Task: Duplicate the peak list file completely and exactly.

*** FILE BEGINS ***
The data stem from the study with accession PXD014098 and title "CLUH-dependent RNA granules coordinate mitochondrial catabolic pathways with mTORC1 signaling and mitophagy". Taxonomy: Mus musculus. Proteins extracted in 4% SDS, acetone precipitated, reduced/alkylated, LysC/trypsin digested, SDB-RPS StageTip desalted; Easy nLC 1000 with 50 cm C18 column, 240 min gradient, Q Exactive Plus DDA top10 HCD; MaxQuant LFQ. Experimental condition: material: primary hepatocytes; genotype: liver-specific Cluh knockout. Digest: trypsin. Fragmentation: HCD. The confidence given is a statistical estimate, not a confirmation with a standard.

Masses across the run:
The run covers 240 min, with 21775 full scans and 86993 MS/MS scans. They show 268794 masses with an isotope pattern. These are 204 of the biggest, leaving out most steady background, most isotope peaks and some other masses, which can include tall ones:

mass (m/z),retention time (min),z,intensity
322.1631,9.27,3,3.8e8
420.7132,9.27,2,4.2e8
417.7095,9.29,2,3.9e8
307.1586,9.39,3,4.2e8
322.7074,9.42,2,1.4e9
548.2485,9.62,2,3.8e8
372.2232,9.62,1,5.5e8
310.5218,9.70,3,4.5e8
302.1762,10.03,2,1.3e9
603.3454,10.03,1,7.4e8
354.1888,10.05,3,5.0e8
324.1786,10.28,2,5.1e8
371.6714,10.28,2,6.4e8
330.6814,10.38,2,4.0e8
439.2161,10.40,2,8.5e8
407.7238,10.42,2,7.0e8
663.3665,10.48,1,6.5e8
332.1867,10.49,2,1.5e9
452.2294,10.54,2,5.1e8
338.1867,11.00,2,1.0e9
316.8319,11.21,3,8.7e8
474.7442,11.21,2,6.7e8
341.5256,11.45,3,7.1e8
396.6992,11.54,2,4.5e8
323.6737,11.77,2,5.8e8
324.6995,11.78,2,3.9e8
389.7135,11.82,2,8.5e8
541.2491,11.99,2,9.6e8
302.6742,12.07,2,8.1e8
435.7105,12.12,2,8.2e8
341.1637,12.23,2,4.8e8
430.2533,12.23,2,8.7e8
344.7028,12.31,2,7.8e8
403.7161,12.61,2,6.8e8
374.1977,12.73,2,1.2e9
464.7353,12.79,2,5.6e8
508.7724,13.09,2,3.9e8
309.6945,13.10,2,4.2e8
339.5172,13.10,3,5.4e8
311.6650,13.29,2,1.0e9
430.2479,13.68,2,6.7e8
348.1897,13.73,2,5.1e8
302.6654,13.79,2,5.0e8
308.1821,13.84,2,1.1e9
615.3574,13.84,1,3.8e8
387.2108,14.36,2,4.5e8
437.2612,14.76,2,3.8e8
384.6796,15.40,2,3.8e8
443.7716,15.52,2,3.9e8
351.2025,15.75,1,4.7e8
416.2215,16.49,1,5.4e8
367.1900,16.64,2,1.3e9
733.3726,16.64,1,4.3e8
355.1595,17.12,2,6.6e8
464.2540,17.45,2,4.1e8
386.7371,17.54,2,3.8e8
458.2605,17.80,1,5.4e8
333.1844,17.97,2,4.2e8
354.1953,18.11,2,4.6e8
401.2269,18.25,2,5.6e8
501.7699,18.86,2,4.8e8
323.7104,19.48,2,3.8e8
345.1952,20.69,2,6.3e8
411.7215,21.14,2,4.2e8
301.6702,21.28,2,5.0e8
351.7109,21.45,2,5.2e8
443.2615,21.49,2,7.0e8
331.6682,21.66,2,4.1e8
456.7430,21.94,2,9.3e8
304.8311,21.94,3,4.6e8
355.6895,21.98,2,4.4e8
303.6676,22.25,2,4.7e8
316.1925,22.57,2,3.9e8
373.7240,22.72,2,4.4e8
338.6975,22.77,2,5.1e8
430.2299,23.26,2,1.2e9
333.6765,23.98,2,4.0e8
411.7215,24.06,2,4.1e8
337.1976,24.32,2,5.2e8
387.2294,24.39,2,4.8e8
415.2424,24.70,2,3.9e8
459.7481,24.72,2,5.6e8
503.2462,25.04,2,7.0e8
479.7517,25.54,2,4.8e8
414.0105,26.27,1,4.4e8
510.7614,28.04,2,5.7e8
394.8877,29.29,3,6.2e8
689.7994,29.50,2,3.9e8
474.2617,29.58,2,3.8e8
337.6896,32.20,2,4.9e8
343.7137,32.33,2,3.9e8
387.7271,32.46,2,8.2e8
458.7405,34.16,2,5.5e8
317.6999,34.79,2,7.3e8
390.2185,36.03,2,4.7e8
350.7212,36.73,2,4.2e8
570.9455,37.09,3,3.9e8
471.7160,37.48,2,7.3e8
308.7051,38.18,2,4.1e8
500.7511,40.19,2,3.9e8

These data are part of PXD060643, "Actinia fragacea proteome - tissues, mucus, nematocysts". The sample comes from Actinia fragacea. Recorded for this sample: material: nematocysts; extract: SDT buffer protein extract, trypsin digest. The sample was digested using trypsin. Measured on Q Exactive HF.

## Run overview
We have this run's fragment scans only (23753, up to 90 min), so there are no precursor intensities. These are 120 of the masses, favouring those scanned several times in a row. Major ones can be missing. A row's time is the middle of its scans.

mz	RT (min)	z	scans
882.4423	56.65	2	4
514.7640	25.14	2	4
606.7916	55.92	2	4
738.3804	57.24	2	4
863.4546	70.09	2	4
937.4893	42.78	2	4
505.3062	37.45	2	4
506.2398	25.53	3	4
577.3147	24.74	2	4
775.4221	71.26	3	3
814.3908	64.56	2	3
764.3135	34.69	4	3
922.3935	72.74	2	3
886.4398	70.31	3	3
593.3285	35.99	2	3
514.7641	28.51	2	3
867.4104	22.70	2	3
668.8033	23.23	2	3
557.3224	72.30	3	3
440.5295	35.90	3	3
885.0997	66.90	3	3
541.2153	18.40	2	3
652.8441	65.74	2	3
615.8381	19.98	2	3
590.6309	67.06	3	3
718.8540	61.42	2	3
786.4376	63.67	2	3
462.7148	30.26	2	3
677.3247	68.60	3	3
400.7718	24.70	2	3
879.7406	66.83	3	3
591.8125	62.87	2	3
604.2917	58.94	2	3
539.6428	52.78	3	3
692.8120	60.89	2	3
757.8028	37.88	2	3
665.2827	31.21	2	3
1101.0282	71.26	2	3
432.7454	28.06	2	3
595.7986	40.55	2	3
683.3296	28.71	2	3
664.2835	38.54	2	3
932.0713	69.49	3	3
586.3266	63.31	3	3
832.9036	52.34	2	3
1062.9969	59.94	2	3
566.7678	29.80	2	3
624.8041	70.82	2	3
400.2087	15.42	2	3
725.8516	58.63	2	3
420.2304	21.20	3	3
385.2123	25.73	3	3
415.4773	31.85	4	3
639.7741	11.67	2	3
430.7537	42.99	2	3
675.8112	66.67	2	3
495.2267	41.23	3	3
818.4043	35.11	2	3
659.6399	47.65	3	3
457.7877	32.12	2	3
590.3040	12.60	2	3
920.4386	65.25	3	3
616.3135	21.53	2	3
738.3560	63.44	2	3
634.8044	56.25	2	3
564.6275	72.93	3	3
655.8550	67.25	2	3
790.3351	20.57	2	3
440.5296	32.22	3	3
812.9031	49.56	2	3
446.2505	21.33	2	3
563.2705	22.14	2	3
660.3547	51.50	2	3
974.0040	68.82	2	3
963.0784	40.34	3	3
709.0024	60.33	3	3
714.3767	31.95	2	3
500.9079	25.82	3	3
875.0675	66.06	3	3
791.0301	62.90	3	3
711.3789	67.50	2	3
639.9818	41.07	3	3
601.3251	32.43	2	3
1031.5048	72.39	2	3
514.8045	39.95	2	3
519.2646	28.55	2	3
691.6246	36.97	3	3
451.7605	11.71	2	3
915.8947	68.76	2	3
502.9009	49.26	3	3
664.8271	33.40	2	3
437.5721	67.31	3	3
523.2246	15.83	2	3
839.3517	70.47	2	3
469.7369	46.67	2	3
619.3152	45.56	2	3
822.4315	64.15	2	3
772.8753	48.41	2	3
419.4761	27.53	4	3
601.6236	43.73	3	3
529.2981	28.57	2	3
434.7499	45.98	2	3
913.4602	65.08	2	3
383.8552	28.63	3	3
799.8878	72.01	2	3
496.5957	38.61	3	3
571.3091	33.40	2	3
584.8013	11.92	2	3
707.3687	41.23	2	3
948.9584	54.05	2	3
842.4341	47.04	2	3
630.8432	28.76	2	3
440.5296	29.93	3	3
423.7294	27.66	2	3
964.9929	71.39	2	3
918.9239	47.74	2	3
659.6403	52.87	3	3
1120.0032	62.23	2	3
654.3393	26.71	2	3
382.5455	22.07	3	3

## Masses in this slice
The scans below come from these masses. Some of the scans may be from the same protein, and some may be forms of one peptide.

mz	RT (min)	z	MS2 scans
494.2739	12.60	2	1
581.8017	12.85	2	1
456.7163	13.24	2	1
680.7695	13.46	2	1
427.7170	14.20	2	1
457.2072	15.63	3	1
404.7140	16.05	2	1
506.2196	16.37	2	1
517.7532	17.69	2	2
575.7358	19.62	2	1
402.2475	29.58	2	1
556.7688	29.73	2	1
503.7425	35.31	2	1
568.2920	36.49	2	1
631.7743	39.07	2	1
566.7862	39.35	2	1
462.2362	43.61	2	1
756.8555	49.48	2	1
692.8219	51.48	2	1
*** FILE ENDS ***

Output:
The data stem from the study with accession PXD014098 and title "CLUH-dependent RNA granules coordinate mitochondrial catabolic pathways with mTORC1 signaling and mitophagy". Taxonomy: Mus musculus. Proteins extracted in 4% SDS, acetone precipitated, reduced/alkylated, LysC/trypsin digested, SDB-RPS StageTip desalted; Easy nLC 1000 with 50 cm C18 column, 240 min gradient, Q Exactive Plus DDA top10 HCD; MaxQuant LFQ. Experimental condition: material: primary hepatocytes; genotype: liver-specific Cluh knockout. Digest: trypsin. Fragmentation: HCD. The confidence given is a statistical estimate, not a confirmation with a standard.

Masses across the run:
The run covers 240 min, with 21775 full scans and 86993 MS/MS scans. They show 268794 masses with an isotope pattern. These are 204 of the biggest, leaving out most steady background, most isotope peaks and some other masses, which can include tall ones:

mass (m/z),retention time (min),z,intensity
322.1631,9.27,3,3.8e8
420.7132,9.27,2,4.2e8
417.7095,9.29,2,3.9e8
307.1586,9.39,3,4.2e8
322.7074,9.42,2,1.4e9
548.2485,9.62,2,3.8e8
372.2232,9.62,1,5.5e8
310.5218,9.70,3,4.5e8
302.1762,10.03,2,1.3e9
603.3454,10.03,1,7.4e8
354.1888,10.05,3,5.0e8
324.1786,10.28,2,5.1e8
371.6714,10.28,2,6.4e8
330.6814,10.38,2,4.0e8
439.2161,10.40,2,8.5e8
407.7238,10.42,2,7.0e8
663.3665,10.48,1,6.5e8
332.1867,10.49,2,1.5e9
452.2294,10.54,2,5.1e8
338.1867,11.00,2,1.0e9
316.8319,11.21,3,8.7e8
474.7442,11.21,2,6.7e8
341.5256,11.45,3,7.1e8
396.6992,11.54,2,4.5e8
323.6737,11.77,2,5.8e8
324.6995,11.78,2,3.9e8
389.7135,11.82,2,8.5e8
541.2491,11.99,2,9.6e8
302.6742,12.07,2,8.1e8
435.7105,12.12,2,8.2e8
341.1637,12.23,2,4.8e8
430.2533,12.23,2,8.7e8
344.7028,12.31,2,7.8e8
403.7161,12.61,2,6.8e8
374.1977,12.73,2,1.2e9
464.7353,12.79,2,5.6e8
508.7724,13.09,2,3.9e8
309.6945,13.10,2,4.2e8
339.5172,13.10,3,5.4e8
311.6650,13.29,2,1.0e9
430.2479,13.68,2,6.7e8
348.1897,13.73,2,5.1e8
302.6654,13.79,2,5.0e8
308.1821,13.84,2,1.1e9
615.3574,13.84,1,3.8e8
387.2108,14.36,2,4.5e8
437.2612,14.76,2,3.8e8
384.6796,15.40,2,3.8e8
443.7716,15.52,2,3.9e8
351.2025,15.75,1,4.7e8
416.2215,16.49,1,5.4e8
367.1900,16.64,2,1.3e9
733.3726,16.64,1,4.3e8
355.1595,17.12,2,6.6e8
464.2540,17.45,2,4.1e8
386.7371,17.54,2,3.8e8
458.2605,17.80,1,5.4e8
333.1844,17.97,2,4.2e8
354.1953,18.11,2,4.6e8
401.2269,18.25,2,5.6e8
501.7699,18.86,2,4.8e8
323.7104,19.48,2,3.8e8
345.1952,20.69,2,6.3e8
411.7215,21.14,2,4.2e8
301.6702,21.28,2,5.0e8
351.7109,21.45,2,5.2e8
443.2615,21.49,2,7.0e8
331.6682,21.66,2,4.1e8
456.7430,21.94,2,9.3e8
304.8311,21.94,3,4.6e8
355.6895,21.98,2,4.4e8
303.6676,22.25,2,4.7e8
316.1925,22.57,2,3.9e8
373.7240,22.72,2,4.4e8
338.6975,22.77,2,5.1e8
430.2299,23.26,2,1.2e9
333.6765,23.98,2,4.0e8
411.7215,24.06,2,4.1e8
337.1976,24.32,2,5.2e8
387.2294,24.39,2,4.8e8
415.2424,24.70,2,3.9e8
459.7481,24.72,2,5.6e8
503.2462,25.04,2,7.0e8
479.7517,25.54,2,4.8e8
414.0105,26.27,1,4.4e8
510.7614,28.04,2,5.7e8
394.8877,29.29,3,6.2e8
689.7994,29.50,2,3.9e8
474.2617,29.58,2,3.8e8
337.6896,32.20,2,4.9e8
343.7137,32.33,2,3.9e8
387.7271,32.46,2,8.2e8
458.7405,34.16,2,5.5e8
317.6999,34.79,2,7.3e8
390.2185,36.03,2,4.7e8
350.7212,36.73,2,4.2e8
570.9455,37.09,3,3.9e8
471.7160,37.48,2,7.3e8
308.7051,38.18,2,4.1e8
500.7511,40.19,2,3.9e8

These data are part of PXD060643, "Actinia fragacea proteome - tissues, mucus, nematocysts". The sample comes from Actinia fragacea. Recorded for this sample: material: nematocysts; extract: SDT buffer protein extract, trypsin digest. The sample was digested using trypsin. Measured on Q Exactive HF.

## Run overview
We have this run's fragment scans only (23753, up to 90 min), so there are no precursor intensities. These are 120 of the masses, favouring those scanned several times in a row. Major ones can be missing. A row's time is the middle of its scans.

mz	RT (min)	z	scans
882.4423	56.65	2	4
514.7640	25.14	2	4
606.7916	55.92	2	4
738.3804	57.24	2	4
863.4546	70.09	2	4
937.4893	42.78	2	4
505.3062	37.45	2	4
506.2398	25.53	3	4
577.3147	24.74	2	4
775.4221	71.26	3	3
814.3908	64.56	2	3
764.3135	34.69	4	3
922.3935	72.74	2	3
886.4398	70.31	3	3
593.3285	35.99	2	3
514.7641	28.51	2	3
867.4104	22.70	2	3
668.8033	23.23	2	3
557.3224	72.30	3	3
440.5295	35.90	3	3
885.0997	66.90	3	3
541.2153	18.40	2	3
652.8441	65.74	2	3
615.8381	19.98	2	3
590.6309	67.06	3	3
718.8540	61.42	2	3
786.4376	63.67	2	3
462.7148	30.26	2	3
677.3247	68.60	3	3
400.7718	24.70	2	3
879.7406	66.83	3	3
591.8125	62.87	2	3
604.2917	58.94	2	3
539.6428	52.78	3	3
692.8120	60.89	2	3
757.8028	37.88	2	3
665.2827	31.21	2	3
1101.0282	71.26	2	3
432.7454	28.06	2	3
595.7986	40.55	2	3
683.3296	28.71	2	3
664.2835	38.54	2	3
932.0713	69.49	3	3
586.3266	63.31	3	3
832.9036	52.34	2	3
1062.9969	59.94	2	3
566.7678	29.80	2	3
624.8041	70.82	2	3
400.2087	15.42	2	3
725.8516	58.63	2	3
420.2304	21.20	3	3
385.2123	25.73	3	3
415.4773	31.85	4	3
639.7741	11.67	2	3
430.7537	42.99	2	3
675.8112	66.67	2	3
495.2267	41.23	3	3
818.4043	35.11	2	3
659.6399	47.65	3	3
457.7877	32.12	2	3
590.3040	12.60	2	3
920.4386	65.25	3	3
616.3135	21.53	2	3
738.3560	63.44	2	3
634.8044	56.25	2	3
564.6275	72.93	3	3
655.8550	67.25	2	3
790.3351	20.57	2	3
440.5296	32.22	3	3
812.9031	49.56	2	3
446.2505	21.33	2	3
563.2705	22.14	2	3
660.3547	51.50	2	3
974.0040	68.82	2	3
963.0784	40.34	3	3
709.0024	60.33	3	3
714.3767	31.95	2	3
500.9079	25.82	3	3
875.0675	66.06	3	3
791.0301	62.90	3	3
711.3789	67.50	2	3
639.9818	41.07	3	3
601.3251	32.43	2	3
1031.5048	72.39	2	3
514.8045	39.95	2	3
519.2646	28.55	2	3
691.6246	36.97	3	3
451.7605	11.71	2	3
915.8947	68.76	2	3
502.9009	49.26	3	3
664.8271	33.40	2	3
437.5721	67.31	3	3
523.2246	15.83	2	3
839.3517	70.47	2	3
469.7369	46.67	2	3
619.3152	45.56	2	3
822.4315	64.15	2	3
772.8753	48.41	2	3
419.4761	27.53	4	3
601.6236	43.73	3	3
529.2981	28.57	2	3
434.7499	45.98	2	3
913.4602	65.08	2	3
383.8552	28.63	3	3
799.8878	72.01	2	3
496.5957	38.61	3	3
571.3091	33.40	2	3
584.8013	11.92	2	3
707.3687	41.23	2	3
948.9584	54.05	2	3
842.4341	47.04	2	3
630.8432	28.76	2	3
440.5296	29.93	3	3
423.7294	27.66	2	3
964.9929	71.39	2	3
918.9239	47.74	2	3
659.6403	52.87	3	3
1120.0032	62.23	2	3
654.3393	26.71	2	3
382.5455	22.07	3	3

## Masses in this slice
The scans below come from these masses. Some of the scans may be from the same protein, and some may be forms of one peptide.

mz	RT (min)	z	MS2 scans
494.2739	12.60	2	1
581.8017	12.85	2	1
456.7163	13.24	2	1
680.7695	13.46	2	1
427.7170	14.20	2	1
457.2072	15.63	3	1
404.7140	16.05	2	1
506.2196	16.37	2	1
517.7532	17.69	2	2
575.7358	19.62	2	1
402.2475	29.58	2	1
556.7688	29.73	2	1
503.7425	35.31	2	1
568.2920	36.49	2	1
631.7743	39.07	2	1
566.7862	39.35	2	1
462.2362	43.61	2	1
756.8555	49.48	2	1
692.8219	51.48	2	1